In May, a US District Court ordered former RomUniverse.com owner Matthew Storman to pay $2.1 million in damages to Nintendo for copyright and trademark infringement. Now, Nintendo is seeking an additional permanent injunction against Storman, who it says is considering bringing the ROM site back without “Nintendo content” and who has failed to make a $50-per-month payment toward those damages.
Storman—who said in court documents that his post-RomUniverse income was derived primarily from “unemployment and food stamps”—seems unlikely to ever pay even a small chunk of the $2.1 million judgment against him. Paying a token $50 a month, an amount Nintendo says Storman “proposed and agreed to,” would mean that fully covering the damages would take Storman 3,500 years, and that’s without accounting for interest.
Still, Nintendo is using the damages to its advantage, arguing that Storman’s failure to make his first $50 monthly payment “demonstrates that Nintendo has no adequate remedy at law for Defendant’s past or future infringement and underscores the need for a permanent injunction.”
Getting the site back together?
Meanwhile, in a recent filing with the court, Perkins Coie lawyer William Rava recounts a telephone call he had with Storman on June 3 after the court’s original ruling. In that call, Rava said, “Mr. Storman stated that he was still considering what to do with RomUniverse and that if he were to bring back the website, it might have video game content and ROMs from companies other than Nintendo but would not have Nintendo content.”
“The Opposition does not dispute that [Storman] is considering relaunching the RomUniverse website to continue to distribute video game ROMs,” Nintendo writes in a filing based on Rava’s deposition. “Nor does it assert that this future use will not violate Nintendo’s intellectual property rights.”
Storman’s statement brings up an interesting legal distinction between games developed and/or published by Nintendo and third-party games that merely run on Nintendo consoles. The ruling against Storman focused on 49 games from the former group; those titles were copyrighted and trademarked directly by Nintendo. But Nintendo has less of a legal claim on hundreds of other ROMs that run on Nintendo consoles but whose copyrights and trademarks are owned by other companies (which are responsible for protecting those rights).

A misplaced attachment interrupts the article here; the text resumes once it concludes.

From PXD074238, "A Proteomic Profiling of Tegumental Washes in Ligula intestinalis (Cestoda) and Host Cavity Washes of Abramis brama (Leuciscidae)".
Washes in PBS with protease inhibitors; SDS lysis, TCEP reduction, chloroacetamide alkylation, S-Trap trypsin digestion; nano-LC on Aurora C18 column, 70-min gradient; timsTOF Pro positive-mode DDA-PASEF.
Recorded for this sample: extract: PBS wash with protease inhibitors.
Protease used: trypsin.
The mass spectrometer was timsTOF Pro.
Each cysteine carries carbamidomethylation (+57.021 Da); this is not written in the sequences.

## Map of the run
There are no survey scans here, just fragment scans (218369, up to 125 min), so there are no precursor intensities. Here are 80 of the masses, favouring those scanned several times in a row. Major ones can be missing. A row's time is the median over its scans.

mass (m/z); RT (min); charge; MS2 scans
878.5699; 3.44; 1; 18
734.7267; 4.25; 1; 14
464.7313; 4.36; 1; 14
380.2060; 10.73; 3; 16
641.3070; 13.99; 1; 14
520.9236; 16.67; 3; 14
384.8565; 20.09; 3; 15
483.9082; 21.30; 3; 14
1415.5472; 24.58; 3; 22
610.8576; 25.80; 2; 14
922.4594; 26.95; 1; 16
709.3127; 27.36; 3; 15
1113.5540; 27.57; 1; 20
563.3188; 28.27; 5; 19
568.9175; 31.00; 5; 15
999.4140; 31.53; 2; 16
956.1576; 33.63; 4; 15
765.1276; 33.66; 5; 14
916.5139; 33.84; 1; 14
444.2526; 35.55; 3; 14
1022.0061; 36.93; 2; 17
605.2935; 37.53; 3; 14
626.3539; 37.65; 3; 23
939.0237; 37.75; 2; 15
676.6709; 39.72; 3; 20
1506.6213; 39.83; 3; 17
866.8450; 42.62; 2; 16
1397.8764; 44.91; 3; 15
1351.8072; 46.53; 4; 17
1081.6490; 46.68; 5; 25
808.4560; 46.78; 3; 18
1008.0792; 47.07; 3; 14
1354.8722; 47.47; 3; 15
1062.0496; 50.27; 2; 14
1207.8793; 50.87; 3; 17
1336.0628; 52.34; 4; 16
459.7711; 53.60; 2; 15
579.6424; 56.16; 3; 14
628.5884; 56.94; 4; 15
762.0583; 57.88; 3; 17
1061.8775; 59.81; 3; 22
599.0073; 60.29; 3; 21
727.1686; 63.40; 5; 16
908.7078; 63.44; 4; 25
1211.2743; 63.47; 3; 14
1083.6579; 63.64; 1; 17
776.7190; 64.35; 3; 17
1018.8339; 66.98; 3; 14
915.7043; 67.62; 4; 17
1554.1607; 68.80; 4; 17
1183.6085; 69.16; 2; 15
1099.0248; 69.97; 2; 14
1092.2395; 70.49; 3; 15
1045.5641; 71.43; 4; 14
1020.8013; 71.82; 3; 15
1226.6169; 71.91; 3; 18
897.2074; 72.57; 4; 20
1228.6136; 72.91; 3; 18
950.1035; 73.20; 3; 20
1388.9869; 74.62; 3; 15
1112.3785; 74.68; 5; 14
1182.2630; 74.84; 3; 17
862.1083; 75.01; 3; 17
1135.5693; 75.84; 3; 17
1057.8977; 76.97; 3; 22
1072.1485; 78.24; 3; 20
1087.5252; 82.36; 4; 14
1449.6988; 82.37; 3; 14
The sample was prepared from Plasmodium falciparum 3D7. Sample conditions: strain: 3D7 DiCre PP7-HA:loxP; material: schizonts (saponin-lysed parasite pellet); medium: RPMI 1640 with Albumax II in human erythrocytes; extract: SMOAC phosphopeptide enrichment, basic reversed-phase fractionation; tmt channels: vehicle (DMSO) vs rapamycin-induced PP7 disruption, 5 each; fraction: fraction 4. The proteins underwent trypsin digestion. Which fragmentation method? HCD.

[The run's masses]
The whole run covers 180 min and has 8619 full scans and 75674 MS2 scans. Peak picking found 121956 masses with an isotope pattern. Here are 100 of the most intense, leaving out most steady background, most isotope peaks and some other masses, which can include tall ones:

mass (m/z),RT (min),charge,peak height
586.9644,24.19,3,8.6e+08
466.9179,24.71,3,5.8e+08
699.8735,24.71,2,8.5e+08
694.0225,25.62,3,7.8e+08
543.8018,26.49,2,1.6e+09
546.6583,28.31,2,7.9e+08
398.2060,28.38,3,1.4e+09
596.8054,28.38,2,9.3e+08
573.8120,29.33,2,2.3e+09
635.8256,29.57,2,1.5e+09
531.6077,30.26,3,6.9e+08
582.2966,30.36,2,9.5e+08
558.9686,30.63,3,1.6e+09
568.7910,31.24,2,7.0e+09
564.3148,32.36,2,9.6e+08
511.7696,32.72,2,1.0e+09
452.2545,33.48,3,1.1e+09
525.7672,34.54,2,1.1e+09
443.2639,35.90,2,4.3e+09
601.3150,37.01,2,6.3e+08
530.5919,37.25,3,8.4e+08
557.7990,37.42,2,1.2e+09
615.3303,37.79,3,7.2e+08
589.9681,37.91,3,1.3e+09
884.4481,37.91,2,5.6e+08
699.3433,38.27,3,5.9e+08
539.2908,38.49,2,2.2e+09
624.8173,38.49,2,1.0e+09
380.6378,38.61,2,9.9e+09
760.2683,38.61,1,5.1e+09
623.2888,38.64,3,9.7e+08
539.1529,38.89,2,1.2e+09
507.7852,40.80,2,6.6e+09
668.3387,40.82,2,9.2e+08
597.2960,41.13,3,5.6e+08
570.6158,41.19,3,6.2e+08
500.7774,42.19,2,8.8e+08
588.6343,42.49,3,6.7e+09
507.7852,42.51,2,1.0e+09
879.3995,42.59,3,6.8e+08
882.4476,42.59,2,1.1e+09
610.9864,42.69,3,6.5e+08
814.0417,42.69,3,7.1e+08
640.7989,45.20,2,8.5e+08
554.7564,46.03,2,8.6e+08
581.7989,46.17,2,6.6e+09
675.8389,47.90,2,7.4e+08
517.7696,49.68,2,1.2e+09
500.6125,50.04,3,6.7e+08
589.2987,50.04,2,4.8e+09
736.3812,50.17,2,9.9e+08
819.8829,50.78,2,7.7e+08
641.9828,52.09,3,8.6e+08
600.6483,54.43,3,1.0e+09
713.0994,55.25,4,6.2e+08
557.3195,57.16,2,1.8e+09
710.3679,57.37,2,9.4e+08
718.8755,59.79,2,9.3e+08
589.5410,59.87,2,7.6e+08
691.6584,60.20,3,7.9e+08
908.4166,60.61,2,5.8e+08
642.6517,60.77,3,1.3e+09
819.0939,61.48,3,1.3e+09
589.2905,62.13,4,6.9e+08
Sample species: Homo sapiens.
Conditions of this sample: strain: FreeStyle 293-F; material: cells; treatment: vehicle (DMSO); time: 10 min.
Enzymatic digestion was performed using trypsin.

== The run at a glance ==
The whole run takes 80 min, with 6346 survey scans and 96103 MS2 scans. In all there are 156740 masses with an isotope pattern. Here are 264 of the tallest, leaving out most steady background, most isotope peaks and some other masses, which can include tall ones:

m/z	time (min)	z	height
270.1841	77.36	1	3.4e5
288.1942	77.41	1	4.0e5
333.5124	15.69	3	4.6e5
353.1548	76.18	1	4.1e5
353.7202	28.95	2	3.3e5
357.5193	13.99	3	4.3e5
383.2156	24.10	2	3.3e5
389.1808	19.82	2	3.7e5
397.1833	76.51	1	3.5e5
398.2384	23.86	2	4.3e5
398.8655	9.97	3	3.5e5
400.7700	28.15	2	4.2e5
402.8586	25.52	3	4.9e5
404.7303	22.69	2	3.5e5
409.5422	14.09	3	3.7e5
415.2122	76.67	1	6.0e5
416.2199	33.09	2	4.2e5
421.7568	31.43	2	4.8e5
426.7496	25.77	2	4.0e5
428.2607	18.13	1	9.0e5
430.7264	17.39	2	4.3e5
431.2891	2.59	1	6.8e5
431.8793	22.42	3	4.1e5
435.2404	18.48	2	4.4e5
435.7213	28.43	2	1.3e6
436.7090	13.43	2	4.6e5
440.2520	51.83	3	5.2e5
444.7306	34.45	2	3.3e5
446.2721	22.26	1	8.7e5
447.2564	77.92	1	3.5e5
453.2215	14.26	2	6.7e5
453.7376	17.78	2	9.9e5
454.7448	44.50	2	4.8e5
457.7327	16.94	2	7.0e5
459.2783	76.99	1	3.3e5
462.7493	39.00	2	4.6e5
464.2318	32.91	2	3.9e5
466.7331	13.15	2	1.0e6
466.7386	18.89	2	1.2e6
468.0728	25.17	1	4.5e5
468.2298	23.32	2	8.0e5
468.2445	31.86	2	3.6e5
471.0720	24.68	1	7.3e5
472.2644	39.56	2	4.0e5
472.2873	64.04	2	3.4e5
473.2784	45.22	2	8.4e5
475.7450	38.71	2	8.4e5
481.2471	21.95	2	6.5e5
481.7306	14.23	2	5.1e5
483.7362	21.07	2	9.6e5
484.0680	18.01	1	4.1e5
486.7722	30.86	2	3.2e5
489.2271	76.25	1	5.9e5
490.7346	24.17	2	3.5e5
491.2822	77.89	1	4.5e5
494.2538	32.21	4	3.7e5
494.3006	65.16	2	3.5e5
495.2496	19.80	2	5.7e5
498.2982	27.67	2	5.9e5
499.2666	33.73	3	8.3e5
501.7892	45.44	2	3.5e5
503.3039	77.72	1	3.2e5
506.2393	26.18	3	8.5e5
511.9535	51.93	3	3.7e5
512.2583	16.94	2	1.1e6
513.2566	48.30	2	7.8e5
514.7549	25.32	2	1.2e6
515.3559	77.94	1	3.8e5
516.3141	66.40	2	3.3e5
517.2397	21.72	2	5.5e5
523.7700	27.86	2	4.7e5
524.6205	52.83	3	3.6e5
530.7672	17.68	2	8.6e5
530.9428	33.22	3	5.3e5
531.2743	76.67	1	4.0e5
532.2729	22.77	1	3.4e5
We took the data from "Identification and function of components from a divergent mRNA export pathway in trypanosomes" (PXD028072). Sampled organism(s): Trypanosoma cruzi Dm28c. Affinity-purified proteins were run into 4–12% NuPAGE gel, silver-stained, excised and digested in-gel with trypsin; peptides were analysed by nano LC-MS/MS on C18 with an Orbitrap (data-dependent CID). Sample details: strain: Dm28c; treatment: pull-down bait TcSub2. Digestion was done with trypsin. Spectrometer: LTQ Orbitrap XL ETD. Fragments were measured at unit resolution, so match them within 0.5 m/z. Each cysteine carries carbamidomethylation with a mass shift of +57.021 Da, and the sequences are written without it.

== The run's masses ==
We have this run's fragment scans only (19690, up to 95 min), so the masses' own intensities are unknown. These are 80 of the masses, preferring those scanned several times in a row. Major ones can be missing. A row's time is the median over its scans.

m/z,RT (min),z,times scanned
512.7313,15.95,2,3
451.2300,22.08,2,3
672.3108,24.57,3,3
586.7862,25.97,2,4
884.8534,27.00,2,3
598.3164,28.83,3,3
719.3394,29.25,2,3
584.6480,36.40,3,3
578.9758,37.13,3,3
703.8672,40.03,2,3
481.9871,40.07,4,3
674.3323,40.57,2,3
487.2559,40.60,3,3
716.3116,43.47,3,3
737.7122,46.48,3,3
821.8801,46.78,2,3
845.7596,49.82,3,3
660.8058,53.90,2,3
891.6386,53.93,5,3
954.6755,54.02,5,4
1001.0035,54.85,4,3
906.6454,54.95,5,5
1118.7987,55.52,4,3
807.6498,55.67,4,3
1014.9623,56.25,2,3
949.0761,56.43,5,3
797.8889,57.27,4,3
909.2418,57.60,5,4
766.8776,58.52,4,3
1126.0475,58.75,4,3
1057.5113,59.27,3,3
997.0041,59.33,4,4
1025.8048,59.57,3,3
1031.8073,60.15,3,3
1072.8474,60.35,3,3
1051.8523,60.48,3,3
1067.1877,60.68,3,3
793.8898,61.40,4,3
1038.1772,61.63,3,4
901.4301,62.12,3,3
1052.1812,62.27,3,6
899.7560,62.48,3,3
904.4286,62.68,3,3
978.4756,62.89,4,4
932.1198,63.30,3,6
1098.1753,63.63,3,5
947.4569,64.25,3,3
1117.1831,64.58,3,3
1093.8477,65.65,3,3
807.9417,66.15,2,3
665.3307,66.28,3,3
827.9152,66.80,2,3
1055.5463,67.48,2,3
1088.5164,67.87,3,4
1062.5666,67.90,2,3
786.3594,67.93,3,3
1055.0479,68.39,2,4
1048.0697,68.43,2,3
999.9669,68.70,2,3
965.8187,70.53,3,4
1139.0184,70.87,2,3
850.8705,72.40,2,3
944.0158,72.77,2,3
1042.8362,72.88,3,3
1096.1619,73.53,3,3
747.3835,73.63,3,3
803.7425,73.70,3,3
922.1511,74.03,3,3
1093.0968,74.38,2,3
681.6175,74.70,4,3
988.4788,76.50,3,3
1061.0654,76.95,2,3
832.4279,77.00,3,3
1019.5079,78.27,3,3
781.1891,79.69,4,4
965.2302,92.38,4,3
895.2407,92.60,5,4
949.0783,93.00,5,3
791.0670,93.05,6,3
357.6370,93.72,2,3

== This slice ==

Even if a ROM site ignored all Nintendo-published games, though, it could still face legal trouble from Nintendo for misusing trademarked console names and imagery or for suggesting a legitimate relationship with Nintendo’s console hardware that doesn’t exist. The Internet Archive’s Console Living Room project, for instance, doesn’t officially include any licensed games for Nintendo consoles out of fears of legal threats from Nintendo (though some copyrighted NES and SNES games are occasionally uploaded by Internet Archive users before being taken down).
Nintendo initially requested a permanent injunction against “future infringement” of Nintendo’s intellectual property in its original motion for summary judgment against Storman. While any future infringement would still be illegal in any case, a preemptive injunction from the court would make it much simpler for Nintendo to quickly shut down a new ROM site if Storman sets one up (as he seems to be considering).
The judge denied Nintendo’s original request on an injunction, saying that the monetary damages and the fact the site was already shuttered weighed against the necessary argument for “irreparable harm.” Now, though, Nintendo is citing the new legal precedent of the 2020 Trademark Modernization Act in arguing for a permanent injunction. That act, which passed just before Nintendo first requested an injunction but was not considered at the time, establishes a new “mandatory presumption of irreparable harm” in trademark infringement that Nintendo says should point the court toward an injunction.
Storman, who is representing himself in the case, has meanwhile filed his own somewhat rambling motion asking the court to reconsider the statutory damages it imposed in May. “There is no legitimate, admissible evidence that the Court can reasonable [sic] construe to cause it to believe that Plaintiff, Nintendo, sustained any actual damages whatsoever as a result of any of the Defendant’s actions or inactions,” Storman writes.
In its response, Nintendo argues that it has already “presented uncontroverted evidence that there were approximately 50,000 illegal downloads of infringing ROMs at the time Nintendo filed its Complaint, and that the retail price for the Nintendo Games is between $20 and $60.”